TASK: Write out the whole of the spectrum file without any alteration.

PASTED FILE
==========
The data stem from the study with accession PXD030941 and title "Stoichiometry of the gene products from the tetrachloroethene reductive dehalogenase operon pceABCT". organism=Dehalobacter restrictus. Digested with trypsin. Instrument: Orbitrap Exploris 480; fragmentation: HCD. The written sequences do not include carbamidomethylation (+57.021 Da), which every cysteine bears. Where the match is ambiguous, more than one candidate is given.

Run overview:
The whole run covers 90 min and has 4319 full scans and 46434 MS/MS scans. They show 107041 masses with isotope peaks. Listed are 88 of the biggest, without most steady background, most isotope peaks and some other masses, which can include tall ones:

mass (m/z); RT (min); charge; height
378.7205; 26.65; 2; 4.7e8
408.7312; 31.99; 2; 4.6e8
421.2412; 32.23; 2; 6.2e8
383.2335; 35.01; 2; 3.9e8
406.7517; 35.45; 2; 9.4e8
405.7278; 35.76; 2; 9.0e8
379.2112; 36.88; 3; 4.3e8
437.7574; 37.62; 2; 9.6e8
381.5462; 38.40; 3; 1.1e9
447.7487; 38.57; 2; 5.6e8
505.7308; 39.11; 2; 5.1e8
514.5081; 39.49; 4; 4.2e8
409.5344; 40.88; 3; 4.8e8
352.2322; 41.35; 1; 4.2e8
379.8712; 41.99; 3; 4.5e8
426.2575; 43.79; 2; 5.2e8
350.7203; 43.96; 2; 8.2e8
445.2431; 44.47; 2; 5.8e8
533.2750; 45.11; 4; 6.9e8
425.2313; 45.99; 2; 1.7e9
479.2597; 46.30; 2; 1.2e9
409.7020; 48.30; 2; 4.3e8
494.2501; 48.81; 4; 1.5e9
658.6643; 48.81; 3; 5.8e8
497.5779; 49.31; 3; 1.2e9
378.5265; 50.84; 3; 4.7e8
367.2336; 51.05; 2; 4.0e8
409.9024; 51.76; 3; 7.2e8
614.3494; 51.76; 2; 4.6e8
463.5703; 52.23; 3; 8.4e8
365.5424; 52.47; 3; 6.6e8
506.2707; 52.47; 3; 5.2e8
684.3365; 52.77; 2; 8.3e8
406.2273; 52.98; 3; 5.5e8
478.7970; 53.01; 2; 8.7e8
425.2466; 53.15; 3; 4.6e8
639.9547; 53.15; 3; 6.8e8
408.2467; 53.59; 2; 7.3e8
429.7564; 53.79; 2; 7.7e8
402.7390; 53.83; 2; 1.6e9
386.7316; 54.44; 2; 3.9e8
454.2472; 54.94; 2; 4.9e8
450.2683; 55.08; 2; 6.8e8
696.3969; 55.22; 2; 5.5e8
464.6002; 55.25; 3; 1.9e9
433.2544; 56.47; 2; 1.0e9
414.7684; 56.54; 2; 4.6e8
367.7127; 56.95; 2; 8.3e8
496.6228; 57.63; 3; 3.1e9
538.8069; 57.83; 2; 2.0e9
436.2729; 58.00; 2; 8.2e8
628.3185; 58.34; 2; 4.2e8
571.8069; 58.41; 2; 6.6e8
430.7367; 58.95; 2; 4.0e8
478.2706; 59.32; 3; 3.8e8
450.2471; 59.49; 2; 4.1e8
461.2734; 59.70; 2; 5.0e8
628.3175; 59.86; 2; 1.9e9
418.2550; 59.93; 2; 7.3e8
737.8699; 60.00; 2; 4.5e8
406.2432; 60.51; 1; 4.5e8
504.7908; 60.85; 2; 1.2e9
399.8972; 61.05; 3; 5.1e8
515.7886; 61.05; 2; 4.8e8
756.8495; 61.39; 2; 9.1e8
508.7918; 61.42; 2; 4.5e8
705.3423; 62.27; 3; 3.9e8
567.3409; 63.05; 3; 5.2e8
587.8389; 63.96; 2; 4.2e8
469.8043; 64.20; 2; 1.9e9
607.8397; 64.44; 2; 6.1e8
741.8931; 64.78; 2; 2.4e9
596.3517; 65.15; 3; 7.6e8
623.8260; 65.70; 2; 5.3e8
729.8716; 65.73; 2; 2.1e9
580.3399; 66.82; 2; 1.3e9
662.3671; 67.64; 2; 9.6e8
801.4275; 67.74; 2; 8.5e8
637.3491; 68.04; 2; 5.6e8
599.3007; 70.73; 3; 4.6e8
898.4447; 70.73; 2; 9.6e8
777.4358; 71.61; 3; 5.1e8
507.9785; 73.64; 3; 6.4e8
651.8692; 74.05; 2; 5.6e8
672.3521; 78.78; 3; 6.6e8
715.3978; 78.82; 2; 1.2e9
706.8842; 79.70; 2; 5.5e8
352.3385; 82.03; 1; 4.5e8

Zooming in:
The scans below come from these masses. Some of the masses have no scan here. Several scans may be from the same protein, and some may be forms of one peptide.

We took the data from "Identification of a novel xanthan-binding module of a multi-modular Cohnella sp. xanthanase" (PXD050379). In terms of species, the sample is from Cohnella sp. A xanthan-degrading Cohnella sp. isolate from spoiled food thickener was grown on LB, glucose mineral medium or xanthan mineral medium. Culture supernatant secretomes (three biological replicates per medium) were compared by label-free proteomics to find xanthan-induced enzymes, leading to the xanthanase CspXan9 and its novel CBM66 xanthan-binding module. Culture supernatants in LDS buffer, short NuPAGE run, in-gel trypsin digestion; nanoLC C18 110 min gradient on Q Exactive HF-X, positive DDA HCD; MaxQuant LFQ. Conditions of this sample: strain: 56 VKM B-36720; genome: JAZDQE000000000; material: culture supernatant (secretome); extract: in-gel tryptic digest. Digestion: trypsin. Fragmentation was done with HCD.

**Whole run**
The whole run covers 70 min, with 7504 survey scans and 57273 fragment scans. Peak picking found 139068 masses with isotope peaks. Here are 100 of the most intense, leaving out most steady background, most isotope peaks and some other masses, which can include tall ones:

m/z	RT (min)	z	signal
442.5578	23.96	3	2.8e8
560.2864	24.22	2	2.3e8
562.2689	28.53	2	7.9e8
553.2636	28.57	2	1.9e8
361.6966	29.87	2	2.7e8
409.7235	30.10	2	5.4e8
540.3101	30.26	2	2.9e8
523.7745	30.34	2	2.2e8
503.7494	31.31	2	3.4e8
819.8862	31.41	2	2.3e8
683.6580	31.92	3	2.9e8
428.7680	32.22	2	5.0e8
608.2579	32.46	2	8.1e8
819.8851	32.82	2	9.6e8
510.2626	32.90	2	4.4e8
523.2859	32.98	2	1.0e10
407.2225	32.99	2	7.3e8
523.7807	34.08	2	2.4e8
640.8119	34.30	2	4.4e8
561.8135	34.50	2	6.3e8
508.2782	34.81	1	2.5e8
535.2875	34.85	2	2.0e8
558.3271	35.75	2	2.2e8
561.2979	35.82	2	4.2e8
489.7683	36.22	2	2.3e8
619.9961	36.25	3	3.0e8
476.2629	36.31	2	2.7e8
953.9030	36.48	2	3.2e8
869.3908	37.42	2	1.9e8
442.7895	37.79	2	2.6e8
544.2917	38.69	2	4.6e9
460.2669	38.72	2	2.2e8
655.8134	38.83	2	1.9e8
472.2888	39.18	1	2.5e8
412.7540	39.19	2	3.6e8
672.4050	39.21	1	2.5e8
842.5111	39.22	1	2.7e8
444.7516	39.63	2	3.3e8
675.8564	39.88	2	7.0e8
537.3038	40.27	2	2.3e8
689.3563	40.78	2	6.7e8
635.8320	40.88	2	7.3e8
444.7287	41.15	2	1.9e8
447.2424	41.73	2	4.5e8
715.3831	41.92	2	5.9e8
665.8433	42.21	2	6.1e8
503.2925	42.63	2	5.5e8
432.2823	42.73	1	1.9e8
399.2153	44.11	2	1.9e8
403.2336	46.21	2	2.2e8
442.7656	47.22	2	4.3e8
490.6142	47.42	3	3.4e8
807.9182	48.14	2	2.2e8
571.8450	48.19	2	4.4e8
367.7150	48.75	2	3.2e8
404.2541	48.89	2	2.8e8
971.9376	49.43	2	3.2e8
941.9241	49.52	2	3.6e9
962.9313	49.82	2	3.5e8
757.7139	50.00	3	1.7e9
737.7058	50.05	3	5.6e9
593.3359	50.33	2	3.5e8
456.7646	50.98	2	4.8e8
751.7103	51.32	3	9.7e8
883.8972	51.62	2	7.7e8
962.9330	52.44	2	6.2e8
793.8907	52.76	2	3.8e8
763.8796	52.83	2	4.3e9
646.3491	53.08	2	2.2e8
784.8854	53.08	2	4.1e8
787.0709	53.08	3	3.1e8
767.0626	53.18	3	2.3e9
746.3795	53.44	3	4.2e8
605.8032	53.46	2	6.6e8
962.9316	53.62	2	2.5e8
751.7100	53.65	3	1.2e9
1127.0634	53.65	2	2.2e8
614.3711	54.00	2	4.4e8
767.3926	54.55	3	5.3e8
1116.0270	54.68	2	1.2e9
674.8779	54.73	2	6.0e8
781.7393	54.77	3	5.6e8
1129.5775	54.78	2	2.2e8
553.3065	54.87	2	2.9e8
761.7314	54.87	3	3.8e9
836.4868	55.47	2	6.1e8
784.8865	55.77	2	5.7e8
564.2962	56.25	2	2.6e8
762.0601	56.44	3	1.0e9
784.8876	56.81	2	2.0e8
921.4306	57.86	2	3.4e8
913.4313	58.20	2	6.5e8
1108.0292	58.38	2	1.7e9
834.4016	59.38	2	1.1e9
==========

The data stem from the study with accession PXD030941 and title "Stoichiometry of the gene products from the tetrachloroethene reductive dehalogenase operon pceABCT". organism=Dehalobacter restrictus. Digested with trypsin. Instrument: Orbitrap Exploris 480; fragmentation: HCD. The written sequences do not include carbamidomethylation (+57.021 Da), which every cysteine bears. Where the match is ambiguous, more than one candidate is given.

Run overview:
The whole run covers 90 min and has 4319 full scans and 46434 MS/MS scans. They show 107041 masses with isotope peaks. Listed are 88 of the biggest, without most steady background, most isotope peaks and some other masses, which can include tall ones:

mass (m/z); RT (min); charge; height
378.7205; 26.65; 2; 4.7e8
408.7312; 31.99; 2; 4.6e8
421.2412; 32.23; 2; 6.2e8
383.2335; 35.01; 2; 3.9e8
406.7517; 35.45; 2; 9.4e8
405.7278; 35.76; 2; 9.0e8
379.2112; 36.88; 3; 4.3e8
437.7574; 37.62; 2; 9.6e8
381.5462; 38.40; 3; 1.1e9
447.7487; 38.57; 2; 5.6e8
505.7308; 39.11; 2; 5.1e8
514.5081; 39.49; 4; 4.2e8
409.5344; 40.88; 3; 4.8e8
352.2322; 41.35; 1; 4.2e8
379.8712; 41.99; 3; 4.5e8
426.2575; 43.79; 2; 5.2e8
350.7203; 43.96; 2; 8.2e8
445.2431; 44.47; 2; 5.8e8
533.2750; 45.11; 4; 6.9e8
425.2313; 45.99; 2; 1.7e9
479.2597; 46.30; 2; 1.2e9
409.7020; 48.30; 2; 4.3e8
494.2501; 48.81; 4; 1.5e9
658.6643; 48.81; 3; 5.8e8
497.5779; 49.31; 3; 1.2e9
378.5265; 50.84; 3; 4.7e8
367.2336; 51.05; 2; 4.0e8
409.9024; 51.76; 3; 7.2e8
614.3494; 51.76; 2; 4.6e8
463.5703; 52.23; 3; 8.4e8
365.5424; 52.47; 3; 6.6e8
506.2707; 52.47; 3; 5.2e8
684.3365; 52.77; 2; 8.3e8
406.2273; 52.98; 3; 5.5e8
478.7970; 53.01; 2; 8.7e8
425.2466; 53.15; 3; 4.6e8
639.9547; 53.15; 3; 6.8e8
408.2467; 53.59; 2; 7.3e8
429.7564; 53.79; 2; 7.7e8
402.7390; 53.83; 2; 1.6e9
386.7316; 54.44; 2; 3.9e8
454.2472; 54.94; 2; 4.9e8
450.2683; 55.08; 2; 6.8e8
696.3969; 55.22; 2; 5.5e8
464.6002; 55.25; 3; 1.9e9
433.2544; 56.47; 2; 1.0e9
414.7684; 56.54; 2; 4.6e8
367.7127; 56.95; 2; 8.3e8
496.6228; 57.63; 3; 3.1e9
538.8069; 57.83; 2; 2.0e9
436.2729; 58.00; 2; 8.2e8
628.3185; 58.34; 2; 4.2e8
571.8069; 58.41; 2; 6.6e8
430.7367; 58.95; 2; 4.0e8
478.2706; 59.32; 3; 3.8e8
450.2471; 59.49; 2; 4.1e8
461.2734; 59.70; 2; 5.0e8
628.3175; 59.86; 2; 1.9e9
418.2550; 59.93; 2; 7.3e8
737.8699; 60.00; 2; 4.5e8
406.2432; 60.51; 1; 4.5e8
504.7908; 60.85; 2; 1.2e9
399.8972; 61.05; 3; 5.1e8
515.7886; 61.05; 2; 4.8e8
756.8495; 61.39; 2; 9.1e8
508.7918; 61.42; 2; 4.5e8
705.3423; 62.27; 3; 3.9e8
567.3409; 63.05; 3; 5.2e8
587.8389; 63.96; 2; 4.2e8
469.8043; 64.20; 2; 1.9e9
607.8397; 64.44; 2; 6.1e8
741.8931; 64.78; 2; 2.4e9
596.3517; 65.15; 3; 7.6e8
623.8260; 65.70; 2; 5.3e8
729.8716; 65.73; 2; 2.1e9
580.3399; 66.82; 2; 1.3e9
662.3671; 67.64; 2; 9.6e8
801.4275; 67.74; 2; 8.5e8
637.3491; 68.04; 2; 5.6e8
599.3007; 70.73; 3; 4.6e8
898.4447; 70.73; 2; 9.6e8
777.4358; 71.61; 3; 5.1e8
507.9785; 73.64; 3; 6.4e8
651.8692; 74.05; 2; 5.6e8
672.3521; 78.78; 3; 6.6e8
715.3978; 78.82; 2; 1.2e9
706.8842; 79.70; 2; 5.5e8
352.3385; 82.03; 1; 4.5e8

Zooming in:
The scans below come from these masses. Some of the masses have no scan here. Several scans may be from the same protein, and some may be forms of one peptide.

We took the data from "Identification of a novel xanthan-binding module of a multi-modular Cohnella sp. xanthanase" (PXD050379). In terms of species, the sample is from Cohnella sp. A xanthan-degrading Cohnella sp. isolate from spoiled food thickener was grown on LB, glucose mineral medium or xanthan mineral medium. Culture supernatant secretomes (three biological replicates per medium) were compared by label-free proteomics to find xanthan-induced enzymes, leading to the xanthanase CspXan9 and its novel CBM66 xanthan-binding module. Culture supernatants in LDS buffer, short NuPAGE run, in-gel trypsin digestion; nanoLC C18 110 min gradient on Q Exactive HF-X, positive DDA HCD; MaxQuant LFQ. Conditions of this sample: strain: 56 VKM B-36720; genome: JAZDQE000000000; material: culture supernatant (secretome); extract: in-gel tryptic digest. Digestion: trypsin. Fragmentation was done with HCD.

**Whole run**
The whole run covers 70 min, with 7504 survey scans and 57273 fragment scans. Peak picking found 139068 masses with isotope peaks. Here are 100 of the most intense, leaving out most steady background, most isotope peaks and some other masses, which can include tall ones:

m/z	RT (min)	z	signal
442.5578	23.96	3	2.8e8
560.2864	24.22	2	2.3e8
562.2689	28.53	2	7.9e8
553.2636	28.57	2	1.9e8
361.6966	29.87	2	2.7e8
409.7235	30.10	2	5.4e8
540.3101	30.26	2	2.9e8
523.7745	30.34	2	2.2e8
503.7494	31.31	2	3.4e8
819.8862	31.41	2	2.3e8
683.6580	31.92	3	2.9e8
428.7680	32.22	2	5.0e8
608.2579	32.46	2	8.1e8
819.8851	32.82	2	9.6e8
510.2626	32.90	2	4.4e8
523.2859	32.98	2	1.0e10
407.2225	32.99	2	7.3e8
523.7807	34.08	2	2.4e8
640.8119	34.30	2	4.4e8
561.8135	34.50	2	6.3e8
508.2782	34.81	1	2.5e8
535.2875	34.85	2	2.0e8
558.3271	35.75	2	2.2e8
561.2979	35.82	2	4.2e8
489.7683	36.22	2	2.3e8
619.9961	36.25	3	3.0e8
476.2629	36.31	2	2.7e8
953.9030	36.48	2	3.2e8
869.3908	37.42	2	1.9e8
442.7895	37.79	2	2.6e8
544.2917	38.69	2	4.6e9
460.2669	38.72	2	2.2e8
655.8134	38.83	2	1.9e8
472.2888	39.18	1	2.5e8
412.7540	39.19	2	3.6e8
672.4050	39.21	1	2.5e8
842.5111	39.22	1	2.7e8
444.7516	39.63	2	3.3e8
675.8564	39.88	2	7.0e8
537.3038	40.27	2	2.3e8
689.3563	40.78	2	6.7e8
635.8320	40.88	2	7.3e8
444.7287	41.15	2	1.9e8
447.2424	41.73	2	4.5e8
715.3831	41.92	2	5.9e8
665.8433	42.21	2	6.1e8
503.2925	42.63	2	5.5e8
432.2823	42.73	1	1.9e8
399.2153	44.11	2	1.9e8
403.2336	46.21	2	2.2e8
442.7656	47.22	2	4.3e8
490.6142	47.42	3	3.4e8
807.9182	48.14	2	2.2e8
571.8450	48.19	2	4.4e8
367.7150	48.75	2	3.2e8
404.2541	48.89	2	2.8e8
971.9376	49.43	2	3.2e8
941.9241	49.52	2	3.6e9
962.9313	49.82	2	3.5e8
757.7139	50.00	3	1.7e9
737.7058	50.05	3	5.6e9
593.3359	50.33	2	3.5e8
456.7646	50.98	2	4.8e8
751.7103	51.32	3	9.7e8
883.8972	51.62	2	7.7e8
962.9330	52.44	2	6.2e8
793.8907	52.76	2	3.8e8
763.8796	52.83	2	4.3e9
646.3491	53.08	2	2.2e8
784.8854	53.08	2	4.1e8
787.0709	53.08	3	3.1e8
767.0626	53.18	3	2.3e9
746.3795	53.44	3	4.2e8
605.8032	53.46	2	6.6e8
962.9316	53.62	2	2.5e8
751.7100	53.65	3	1.2e9
1127.0634	53.65	2	2.2e8
614.3711	54.00	2	4.4e8
767.3926	54.55	3	5.3e8
1116.0270	54.68	2	1.2e9
674.8779	54.73	2	6.0e8
781.7393	54.77	3	5.6e8
1129.5775	54.78	2	2.2e8
553.3065	54.87	2	2.9e8
761.7314	54.87	3	3.8e9
836.4868	55.47	2	6.1e8
784.8865	55.77	2	5.7e8
564.2962	56.25	2	2.6e8
762.0601	56.44	3	1.0e9
784.8876	56.81	2	2.0e8
921.4306	57.86	2	3.4e8
913.4313	58.20	2	6.5e8
1108.0292	58.38	2	1.7e9
834.4016	59.38	2	1.1e9